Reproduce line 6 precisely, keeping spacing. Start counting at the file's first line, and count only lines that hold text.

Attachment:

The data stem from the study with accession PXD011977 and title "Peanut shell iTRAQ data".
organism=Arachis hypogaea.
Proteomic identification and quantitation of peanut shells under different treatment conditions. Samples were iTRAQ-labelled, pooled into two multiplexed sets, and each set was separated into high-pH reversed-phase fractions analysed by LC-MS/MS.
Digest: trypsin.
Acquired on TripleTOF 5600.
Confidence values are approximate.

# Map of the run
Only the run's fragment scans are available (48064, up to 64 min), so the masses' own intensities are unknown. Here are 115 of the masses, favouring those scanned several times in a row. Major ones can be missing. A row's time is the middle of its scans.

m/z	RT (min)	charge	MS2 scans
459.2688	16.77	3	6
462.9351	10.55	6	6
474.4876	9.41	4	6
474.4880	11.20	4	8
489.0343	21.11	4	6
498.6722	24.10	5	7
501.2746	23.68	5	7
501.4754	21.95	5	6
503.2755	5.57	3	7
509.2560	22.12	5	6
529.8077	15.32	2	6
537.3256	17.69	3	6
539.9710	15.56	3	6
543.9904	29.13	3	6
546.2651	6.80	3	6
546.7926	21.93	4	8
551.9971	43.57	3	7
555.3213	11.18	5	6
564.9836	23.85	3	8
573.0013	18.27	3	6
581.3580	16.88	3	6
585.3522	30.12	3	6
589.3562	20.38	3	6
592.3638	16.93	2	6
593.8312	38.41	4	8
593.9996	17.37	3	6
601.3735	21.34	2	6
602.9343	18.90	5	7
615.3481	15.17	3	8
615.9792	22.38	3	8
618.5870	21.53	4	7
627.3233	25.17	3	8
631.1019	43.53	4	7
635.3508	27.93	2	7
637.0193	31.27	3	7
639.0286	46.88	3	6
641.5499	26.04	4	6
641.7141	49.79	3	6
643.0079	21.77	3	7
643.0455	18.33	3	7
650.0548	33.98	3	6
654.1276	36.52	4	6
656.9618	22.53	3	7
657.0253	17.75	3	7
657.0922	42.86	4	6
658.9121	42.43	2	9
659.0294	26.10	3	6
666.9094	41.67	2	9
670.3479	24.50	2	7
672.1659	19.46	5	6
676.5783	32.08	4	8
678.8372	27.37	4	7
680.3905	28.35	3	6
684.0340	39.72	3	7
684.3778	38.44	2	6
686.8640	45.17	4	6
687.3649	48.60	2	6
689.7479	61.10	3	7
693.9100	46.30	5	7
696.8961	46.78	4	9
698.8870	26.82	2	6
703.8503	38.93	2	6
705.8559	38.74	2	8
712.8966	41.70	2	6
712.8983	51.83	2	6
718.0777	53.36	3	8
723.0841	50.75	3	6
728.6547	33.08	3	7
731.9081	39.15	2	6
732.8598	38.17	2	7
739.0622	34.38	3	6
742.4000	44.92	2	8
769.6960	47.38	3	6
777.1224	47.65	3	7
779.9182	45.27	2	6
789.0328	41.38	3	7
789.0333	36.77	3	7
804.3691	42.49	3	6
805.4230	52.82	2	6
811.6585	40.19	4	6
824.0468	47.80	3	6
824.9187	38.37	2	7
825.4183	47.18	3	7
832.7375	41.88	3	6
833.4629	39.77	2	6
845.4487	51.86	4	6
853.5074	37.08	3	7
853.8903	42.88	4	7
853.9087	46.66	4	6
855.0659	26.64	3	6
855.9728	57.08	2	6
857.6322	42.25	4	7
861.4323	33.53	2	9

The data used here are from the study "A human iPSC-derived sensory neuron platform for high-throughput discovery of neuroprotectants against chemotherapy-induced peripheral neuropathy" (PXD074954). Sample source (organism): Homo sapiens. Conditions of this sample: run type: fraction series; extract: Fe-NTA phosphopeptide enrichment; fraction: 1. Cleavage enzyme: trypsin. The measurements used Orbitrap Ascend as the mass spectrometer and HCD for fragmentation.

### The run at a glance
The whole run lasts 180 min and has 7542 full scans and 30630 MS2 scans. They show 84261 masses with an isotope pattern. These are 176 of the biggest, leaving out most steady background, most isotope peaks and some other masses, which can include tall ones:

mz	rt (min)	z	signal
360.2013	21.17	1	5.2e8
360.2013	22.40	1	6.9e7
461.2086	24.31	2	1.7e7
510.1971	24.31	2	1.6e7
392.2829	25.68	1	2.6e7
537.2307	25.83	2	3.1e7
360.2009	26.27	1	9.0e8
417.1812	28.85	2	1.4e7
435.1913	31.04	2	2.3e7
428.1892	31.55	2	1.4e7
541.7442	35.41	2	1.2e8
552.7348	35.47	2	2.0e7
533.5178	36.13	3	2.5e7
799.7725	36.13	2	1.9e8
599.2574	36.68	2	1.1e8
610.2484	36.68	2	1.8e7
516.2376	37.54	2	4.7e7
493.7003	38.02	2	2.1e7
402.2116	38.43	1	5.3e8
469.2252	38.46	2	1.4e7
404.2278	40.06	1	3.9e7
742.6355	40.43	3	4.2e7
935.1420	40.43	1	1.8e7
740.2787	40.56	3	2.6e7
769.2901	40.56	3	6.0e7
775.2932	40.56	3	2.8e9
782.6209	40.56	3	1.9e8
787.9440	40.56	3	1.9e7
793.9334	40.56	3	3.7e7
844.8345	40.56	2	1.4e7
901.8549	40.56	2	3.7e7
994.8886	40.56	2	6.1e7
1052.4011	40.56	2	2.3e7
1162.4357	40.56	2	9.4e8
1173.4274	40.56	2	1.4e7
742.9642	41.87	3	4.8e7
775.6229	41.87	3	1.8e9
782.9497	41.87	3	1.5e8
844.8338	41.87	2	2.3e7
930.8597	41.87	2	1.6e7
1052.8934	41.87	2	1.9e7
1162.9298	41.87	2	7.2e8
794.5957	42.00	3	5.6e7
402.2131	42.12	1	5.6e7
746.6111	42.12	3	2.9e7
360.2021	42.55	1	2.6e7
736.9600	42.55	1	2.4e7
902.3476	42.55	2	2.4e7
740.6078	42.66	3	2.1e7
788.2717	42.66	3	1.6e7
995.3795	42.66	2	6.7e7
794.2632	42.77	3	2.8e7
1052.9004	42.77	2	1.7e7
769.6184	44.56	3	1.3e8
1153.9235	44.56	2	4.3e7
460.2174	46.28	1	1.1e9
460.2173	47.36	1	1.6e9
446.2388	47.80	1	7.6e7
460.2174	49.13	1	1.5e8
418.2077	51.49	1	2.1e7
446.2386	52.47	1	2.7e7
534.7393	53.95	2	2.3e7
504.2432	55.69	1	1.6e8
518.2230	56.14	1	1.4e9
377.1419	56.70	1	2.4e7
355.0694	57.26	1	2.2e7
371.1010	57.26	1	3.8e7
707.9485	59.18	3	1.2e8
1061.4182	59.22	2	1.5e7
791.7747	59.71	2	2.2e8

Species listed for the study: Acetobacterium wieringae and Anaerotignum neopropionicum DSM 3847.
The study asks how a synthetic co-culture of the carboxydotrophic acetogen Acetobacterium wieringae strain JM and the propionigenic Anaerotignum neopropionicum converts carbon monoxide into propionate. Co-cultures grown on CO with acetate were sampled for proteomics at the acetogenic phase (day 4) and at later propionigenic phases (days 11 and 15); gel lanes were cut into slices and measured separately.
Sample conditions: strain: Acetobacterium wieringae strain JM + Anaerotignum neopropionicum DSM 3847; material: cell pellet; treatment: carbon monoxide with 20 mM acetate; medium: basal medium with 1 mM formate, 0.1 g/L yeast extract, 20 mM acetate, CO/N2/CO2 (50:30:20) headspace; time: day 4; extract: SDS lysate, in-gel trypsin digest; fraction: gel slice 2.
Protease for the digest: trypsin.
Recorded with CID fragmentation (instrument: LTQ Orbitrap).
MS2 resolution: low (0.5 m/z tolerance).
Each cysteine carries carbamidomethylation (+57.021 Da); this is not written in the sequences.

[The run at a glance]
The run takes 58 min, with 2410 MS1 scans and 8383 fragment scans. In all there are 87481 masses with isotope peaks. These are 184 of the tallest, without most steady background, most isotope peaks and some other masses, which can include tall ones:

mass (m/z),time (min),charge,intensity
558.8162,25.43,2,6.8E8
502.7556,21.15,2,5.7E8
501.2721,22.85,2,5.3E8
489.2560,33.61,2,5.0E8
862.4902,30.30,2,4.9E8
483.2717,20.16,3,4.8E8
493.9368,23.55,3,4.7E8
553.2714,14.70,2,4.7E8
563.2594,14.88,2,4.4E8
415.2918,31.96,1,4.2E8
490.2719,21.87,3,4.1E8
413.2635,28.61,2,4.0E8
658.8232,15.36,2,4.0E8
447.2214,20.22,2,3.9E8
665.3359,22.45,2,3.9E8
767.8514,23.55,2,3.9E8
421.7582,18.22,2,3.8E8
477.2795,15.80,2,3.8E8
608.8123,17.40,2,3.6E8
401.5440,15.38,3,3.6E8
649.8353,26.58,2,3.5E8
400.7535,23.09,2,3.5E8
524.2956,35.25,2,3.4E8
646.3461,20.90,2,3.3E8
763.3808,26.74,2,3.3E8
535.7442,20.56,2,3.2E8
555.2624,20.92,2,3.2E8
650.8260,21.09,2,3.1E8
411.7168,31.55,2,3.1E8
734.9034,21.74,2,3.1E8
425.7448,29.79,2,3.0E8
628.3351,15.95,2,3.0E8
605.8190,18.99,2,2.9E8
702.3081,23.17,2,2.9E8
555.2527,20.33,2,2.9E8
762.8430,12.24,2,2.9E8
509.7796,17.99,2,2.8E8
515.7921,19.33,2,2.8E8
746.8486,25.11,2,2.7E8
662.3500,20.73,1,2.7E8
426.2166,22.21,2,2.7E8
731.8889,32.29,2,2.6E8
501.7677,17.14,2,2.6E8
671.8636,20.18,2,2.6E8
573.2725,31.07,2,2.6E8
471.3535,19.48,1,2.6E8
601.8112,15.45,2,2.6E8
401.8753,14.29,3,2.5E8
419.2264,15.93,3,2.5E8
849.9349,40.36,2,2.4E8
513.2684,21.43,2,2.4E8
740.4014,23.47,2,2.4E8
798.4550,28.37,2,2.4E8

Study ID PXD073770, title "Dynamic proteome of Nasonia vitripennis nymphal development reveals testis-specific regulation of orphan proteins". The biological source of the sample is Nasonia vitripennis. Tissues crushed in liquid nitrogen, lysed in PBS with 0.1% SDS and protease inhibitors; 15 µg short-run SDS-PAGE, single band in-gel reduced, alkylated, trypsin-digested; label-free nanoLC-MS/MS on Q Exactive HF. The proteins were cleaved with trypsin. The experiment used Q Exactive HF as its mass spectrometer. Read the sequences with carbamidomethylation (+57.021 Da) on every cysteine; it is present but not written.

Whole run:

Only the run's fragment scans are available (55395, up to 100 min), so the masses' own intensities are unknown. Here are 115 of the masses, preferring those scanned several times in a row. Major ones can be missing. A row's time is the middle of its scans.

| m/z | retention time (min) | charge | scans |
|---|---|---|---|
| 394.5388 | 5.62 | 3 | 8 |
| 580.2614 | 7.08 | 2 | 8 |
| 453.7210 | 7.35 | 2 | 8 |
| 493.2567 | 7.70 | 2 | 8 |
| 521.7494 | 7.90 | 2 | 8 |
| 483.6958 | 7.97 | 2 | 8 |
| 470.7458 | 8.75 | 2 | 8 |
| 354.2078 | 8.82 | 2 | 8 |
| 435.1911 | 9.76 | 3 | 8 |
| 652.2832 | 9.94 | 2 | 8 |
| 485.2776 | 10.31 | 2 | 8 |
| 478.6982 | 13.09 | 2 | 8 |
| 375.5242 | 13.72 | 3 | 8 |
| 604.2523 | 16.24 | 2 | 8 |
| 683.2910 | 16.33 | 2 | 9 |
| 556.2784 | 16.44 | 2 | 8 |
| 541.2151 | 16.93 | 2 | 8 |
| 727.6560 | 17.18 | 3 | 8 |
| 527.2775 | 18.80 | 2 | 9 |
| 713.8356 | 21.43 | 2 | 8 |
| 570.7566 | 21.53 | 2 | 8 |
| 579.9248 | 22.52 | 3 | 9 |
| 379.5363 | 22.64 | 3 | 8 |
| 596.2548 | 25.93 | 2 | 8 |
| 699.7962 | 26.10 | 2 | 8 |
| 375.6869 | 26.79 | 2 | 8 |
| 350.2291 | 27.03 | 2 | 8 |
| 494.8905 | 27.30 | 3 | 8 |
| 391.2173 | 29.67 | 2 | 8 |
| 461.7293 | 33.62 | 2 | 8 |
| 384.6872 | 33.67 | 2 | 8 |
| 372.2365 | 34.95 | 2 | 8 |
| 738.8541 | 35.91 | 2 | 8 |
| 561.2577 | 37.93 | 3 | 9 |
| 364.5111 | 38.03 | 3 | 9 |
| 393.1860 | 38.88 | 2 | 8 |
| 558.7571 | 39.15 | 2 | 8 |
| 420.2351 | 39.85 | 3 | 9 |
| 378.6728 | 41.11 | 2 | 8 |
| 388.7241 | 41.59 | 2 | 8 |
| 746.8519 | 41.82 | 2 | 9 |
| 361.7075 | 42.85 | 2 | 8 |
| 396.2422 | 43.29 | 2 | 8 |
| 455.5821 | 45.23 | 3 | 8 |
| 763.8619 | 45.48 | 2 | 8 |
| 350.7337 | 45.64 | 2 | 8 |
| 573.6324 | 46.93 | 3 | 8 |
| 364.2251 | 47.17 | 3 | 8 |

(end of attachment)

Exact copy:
Confidence values are approximate.